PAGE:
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Sierra’s Spicy Takes: Bad hygiene and age gaps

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Sierra’s Spicy Takes: Bad hygiene and age gaps

Meet the face behind the new advice column at The State Hornet

Meet the face behind the new advice column at The State Hornet "Sierra's Spicy Takes," Sierra Savage.

Photo and illustrations by Emily Rabasto - The State Hornet

Meet the face behind the new advice column at The State Hornet "Sierra's Spicy Takes," Sierra Savage.

Photo and illustrations by Emily Rabasto - The State Hornet

Photo and illustrations by Emily Rabasto - The State Hornet

Meet the face behind the new advice column at The State Hornet "Sierra's Spicy Takes," Sierra Savage.

Sierra Savage, Distribution manager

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Reader be advised: Sierra’s Spicy Takes is, as the kids might say, NSFW. Read at your own discretion.

Everyone is special in their own way, but sometimes, two questions are so similar that it would be silly to answer them both individually. This week, we bring you the hygiene double whammy! In addition, I discuss how big an age gap is just too big.

Q: “I love my coworkers, and they’re genuinely really nice and funny people, but how do I politely tell them that their breath stinks? Not just they ate something bad kind of stink, more like a ‘they haven’t brushed their teeth in a couple days’ kind of stink. I try to carry around mints or gum for them, but I don’t always or they don’t take the offer. I personally feel that since they’re adults, they should be taking care of their own hygiene, but they’re not and my nose can only handle so much.”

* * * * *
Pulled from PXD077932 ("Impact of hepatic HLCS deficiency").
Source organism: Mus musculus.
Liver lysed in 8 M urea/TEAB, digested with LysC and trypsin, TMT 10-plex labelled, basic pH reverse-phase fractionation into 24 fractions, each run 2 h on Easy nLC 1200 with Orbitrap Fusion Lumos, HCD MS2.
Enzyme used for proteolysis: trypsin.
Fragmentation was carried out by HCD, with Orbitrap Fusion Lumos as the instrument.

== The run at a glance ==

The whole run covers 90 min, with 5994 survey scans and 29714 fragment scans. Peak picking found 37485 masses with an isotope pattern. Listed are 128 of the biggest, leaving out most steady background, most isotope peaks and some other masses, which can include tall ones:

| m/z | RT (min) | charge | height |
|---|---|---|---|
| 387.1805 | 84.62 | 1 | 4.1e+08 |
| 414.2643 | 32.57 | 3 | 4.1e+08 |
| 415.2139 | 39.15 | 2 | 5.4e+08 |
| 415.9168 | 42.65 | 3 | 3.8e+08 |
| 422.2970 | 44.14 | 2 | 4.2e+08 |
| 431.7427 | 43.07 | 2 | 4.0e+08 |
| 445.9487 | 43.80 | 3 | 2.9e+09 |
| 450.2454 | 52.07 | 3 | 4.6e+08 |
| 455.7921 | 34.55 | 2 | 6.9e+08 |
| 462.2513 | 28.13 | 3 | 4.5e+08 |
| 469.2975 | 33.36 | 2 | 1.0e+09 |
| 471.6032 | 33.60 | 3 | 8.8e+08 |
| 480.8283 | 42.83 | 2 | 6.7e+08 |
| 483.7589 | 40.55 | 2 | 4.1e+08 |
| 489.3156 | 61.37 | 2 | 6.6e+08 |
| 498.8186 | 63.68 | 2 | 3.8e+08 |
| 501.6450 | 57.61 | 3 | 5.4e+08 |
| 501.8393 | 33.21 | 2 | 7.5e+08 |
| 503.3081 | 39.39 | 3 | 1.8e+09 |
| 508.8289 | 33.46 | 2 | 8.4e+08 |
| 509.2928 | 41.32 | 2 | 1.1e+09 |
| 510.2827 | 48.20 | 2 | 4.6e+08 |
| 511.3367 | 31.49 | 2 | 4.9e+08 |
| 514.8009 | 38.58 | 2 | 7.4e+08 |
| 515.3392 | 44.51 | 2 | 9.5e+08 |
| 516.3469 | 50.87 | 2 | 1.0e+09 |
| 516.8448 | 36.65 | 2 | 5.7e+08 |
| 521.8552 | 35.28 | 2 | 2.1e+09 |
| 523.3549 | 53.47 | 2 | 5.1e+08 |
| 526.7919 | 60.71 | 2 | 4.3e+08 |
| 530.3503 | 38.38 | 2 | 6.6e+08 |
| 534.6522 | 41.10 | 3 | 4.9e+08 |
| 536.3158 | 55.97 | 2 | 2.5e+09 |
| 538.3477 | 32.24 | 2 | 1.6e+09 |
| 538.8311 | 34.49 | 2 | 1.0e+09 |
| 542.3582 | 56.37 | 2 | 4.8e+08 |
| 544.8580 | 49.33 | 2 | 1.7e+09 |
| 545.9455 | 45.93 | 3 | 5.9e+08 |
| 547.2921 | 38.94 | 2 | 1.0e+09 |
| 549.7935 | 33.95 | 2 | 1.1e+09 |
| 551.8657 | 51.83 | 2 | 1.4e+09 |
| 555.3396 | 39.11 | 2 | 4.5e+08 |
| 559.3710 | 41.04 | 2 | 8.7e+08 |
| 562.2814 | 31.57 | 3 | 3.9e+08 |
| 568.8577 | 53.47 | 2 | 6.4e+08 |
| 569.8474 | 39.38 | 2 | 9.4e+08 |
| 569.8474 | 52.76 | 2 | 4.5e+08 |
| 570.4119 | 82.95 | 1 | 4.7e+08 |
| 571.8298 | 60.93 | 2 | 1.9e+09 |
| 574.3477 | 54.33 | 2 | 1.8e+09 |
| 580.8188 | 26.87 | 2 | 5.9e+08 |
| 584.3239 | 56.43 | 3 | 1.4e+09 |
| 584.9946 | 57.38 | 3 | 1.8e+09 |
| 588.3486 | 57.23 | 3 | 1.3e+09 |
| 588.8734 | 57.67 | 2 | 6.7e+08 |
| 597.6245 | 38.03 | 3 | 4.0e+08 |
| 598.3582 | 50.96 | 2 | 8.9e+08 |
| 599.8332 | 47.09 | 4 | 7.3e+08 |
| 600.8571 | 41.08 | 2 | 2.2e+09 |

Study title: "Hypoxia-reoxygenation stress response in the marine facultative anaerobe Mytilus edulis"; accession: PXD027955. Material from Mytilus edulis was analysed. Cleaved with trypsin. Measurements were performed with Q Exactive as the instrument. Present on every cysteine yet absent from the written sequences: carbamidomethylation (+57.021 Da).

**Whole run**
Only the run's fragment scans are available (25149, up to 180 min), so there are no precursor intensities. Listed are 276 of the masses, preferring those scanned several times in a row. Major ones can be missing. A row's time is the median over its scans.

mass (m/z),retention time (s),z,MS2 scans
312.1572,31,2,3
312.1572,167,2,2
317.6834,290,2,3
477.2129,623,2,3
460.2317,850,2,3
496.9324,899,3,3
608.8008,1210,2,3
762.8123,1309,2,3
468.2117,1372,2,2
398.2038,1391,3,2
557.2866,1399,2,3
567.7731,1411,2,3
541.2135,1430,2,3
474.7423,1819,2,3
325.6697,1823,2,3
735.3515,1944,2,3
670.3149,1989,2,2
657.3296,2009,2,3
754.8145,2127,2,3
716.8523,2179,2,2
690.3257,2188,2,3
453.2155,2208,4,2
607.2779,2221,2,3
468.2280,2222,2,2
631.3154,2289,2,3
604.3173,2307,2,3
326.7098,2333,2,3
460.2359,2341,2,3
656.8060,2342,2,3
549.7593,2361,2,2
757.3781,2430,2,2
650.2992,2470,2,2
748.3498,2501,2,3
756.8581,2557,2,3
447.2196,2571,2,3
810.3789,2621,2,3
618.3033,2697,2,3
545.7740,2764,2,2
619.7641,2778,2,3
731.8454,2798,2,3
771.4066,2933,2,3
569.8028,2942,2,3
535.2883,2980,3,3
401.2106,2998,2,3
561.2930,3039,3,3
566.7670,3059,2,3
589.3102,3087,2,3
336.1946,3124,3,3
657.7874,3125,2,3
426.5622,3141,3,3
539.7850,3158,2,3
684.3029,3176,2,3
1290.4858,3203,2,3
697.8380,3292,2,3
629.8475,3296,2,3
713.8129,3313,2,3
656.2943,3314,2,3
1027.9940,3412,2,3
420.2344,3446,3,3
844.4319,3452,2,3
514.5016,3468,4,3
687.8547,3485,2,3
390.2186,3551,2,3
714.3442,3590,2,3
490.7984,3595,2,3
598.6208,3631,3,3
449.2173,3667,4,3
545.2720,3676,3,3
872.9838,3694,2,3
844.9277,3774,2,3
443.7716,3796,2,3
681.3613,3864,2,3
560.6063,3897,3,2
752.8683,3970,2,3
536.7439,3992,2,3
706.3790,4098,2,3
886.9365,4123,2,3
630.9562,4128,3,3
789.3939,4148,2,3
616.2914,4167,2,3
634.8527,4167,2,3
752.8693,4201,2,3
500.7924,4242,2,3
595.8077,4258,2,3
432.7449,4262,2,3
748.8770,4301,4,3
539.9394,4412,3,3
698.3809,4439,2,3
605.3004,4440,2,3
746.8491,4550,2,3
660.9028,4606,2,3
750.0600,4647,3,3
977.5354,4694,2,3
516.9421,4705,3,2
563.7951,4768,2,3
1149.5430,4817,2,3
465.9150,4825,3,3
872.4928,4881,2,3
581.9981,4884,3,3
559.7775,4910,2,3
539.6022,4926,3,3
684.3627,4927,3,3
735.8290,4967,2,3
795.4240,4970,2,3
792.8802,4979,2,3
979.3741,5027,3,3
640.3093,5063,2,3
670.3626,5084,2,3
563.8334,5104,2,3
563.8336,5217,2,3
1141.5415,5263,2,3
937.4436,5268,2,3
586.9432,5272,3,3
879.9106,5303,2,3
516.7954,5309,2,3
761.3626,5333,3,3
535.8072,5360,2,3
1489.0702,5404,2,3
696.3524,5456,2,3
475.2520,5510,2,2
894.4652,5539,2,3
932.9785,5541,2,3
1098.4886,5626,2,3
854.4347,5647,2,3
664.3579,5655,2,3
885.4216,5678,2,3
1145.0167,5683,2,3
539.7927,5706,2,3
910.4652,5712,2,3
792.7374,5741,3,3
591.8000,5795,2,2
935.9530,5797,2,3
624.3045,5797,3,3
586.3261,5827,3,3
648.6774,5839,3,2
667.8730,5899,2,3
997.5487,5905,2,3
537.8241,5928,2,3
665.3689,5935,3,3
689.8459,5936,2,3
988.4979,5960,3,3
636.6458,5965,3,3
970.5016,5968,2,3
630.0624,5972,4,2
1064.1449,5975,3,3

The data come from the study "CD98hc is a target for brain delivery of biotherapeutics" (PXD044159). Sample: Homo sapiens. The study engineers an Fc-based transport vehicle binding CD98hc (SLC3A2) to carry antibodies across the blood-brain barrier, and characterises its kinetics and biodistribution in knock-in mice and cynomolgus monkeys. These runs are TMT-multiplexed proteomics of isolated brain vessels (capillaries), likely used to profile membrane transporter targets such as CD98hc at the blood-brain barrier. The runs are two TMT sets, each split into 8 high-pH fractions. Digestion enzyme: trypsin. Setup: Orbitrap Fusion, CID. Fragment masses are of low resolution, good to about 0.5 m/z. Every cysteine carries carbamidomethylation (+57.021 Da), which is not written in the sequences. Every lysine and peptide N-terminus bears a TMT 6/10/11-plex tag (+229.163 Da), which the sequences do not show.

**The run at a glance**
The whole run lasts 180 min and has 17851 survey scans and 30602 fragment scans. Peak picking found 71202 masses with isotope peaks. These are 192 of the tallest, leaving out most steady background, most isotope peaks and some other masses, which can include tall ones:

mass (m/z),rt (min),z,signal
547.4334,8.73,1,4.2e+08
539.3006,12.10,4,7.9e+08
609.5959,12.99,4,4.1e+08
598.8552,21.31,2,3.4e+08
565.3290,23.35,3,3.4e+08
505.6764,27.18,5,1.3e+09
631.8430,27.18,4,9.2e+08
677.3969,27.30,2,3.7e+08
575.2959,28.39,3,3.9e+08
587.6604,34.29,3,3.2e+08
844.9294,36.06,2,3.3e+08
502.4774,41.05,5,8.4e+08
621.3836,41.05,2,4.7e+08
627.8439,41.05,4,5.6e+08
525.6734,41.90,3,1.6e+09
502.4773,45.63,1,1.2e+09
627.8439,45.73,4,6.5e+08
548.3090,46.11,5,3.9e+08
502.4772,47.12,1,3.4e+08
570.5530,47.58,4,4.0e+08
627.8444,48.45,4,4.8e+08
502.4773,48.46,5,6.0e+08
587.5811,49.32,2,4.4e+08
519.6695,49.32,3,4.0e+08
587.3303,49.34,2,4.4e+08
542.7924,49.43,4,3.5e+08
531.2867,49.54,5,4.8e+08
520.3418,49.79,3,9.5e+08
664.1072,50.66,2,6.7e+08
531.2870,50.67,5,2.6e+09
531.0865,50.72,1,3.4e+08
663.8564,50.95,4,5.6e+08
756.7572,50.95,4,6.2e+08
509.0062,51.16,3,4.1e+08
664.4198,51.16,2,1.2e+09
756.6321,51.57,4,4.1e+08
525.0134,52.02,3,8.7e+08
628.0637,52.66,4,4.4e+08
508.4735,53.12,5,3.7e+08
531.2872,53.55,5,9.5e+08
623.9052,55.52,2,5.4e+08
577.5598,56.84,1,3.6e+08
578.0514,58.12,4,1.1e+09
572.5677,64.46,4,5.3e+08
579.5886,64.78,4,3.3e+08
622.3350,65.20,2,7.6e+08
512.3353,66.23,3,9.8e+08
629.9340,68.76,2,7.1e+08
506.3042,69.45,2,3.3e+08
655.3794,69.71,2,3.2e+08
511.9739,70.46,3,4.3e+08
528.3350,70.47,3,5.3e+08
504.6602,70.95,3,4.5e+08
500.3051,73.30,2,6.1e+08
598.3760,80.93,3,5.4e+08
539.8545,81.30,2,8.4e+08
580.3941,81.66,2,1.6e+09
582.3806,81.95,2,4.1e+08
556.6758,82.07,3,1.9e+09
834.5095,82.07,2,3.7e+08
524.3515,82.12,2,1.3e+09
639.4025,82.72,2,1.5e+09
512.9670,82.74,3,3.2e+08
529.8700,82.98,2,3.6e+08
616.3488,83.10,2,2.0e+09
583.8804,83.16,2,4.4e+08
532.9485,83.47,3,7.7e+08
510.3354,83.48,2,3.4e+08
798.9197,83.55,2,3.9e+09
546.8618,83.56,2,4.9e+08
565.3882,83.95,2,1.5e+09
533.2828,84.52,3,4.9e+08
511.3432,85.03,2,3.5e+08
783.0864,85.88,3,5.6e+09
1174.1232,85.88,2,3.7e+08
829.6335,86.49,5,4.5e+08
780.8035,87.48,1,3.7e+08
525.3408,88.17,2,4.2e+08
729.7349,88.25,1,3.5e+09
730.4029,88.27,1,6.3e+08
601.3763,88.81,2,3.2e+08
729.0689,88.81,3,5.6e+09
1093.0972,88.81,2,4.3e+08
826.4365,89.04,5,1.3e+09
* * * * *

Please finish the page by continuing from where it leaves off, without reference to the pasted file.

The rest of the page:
• Smelly Nelly

Q: “How do I tell my best friend that she reeks of BO? Whenever I go to her house or hang out with her, she smells like onions and it’s so potent that other people make comments when we go out. I always have a little travel bottle of perfume or lotion in my bag and she asks to use it, which I gladly let her and she even has perfumes because I’ve seen them, but doesn’t use them. She’s not allergic to them, she just doesn’t use them. I just don’t understand how she doesn’t notice how bad she smells! How do I approach her about this, or should I just keep my mouth shut and stick with buying her perfume/body wash/lotions for Christmas?”

  • Sensitive Nose Sally

A: A weird but fun fact about me is I don’t have a sense of smell, so I find it a little hard to personally relate to these questions in the typical way.

I was raised by a loving but erratic mom who didn’t always have the time or money to make sure that my siblings and I were the cleanest. We were smart and fed, but sometimes you just have to settle for two out of three. Or at least my mom did.

These bad habits have plagued me well into my teenage years, and are honestly still a struggle for me sometimes.

I shower most days, but I didn’t always, and if I’m having a rough time with mental health, my hygiene always goes first. I can’t smell myself, so it goes to the bottom of my priority list when I’m struggling to get out of bed and to make it through the day. It’s my absolute worst habit, and if I could pay to make it just go away with no effort, I would. Life just isn’t that easy though, and humans are habitual creatures.

Plus, there’s really not a nice way to tell someone they smell bad or have rank breath. Nobody is trying to smell bad and be gross. I can only assume your friends/coworkers aren’t the first.

Your feelings are valid, but there are a lot of reasons that someone might struggle with hygiene. My best advice would be to support your friends/coworkers in whatever way you can.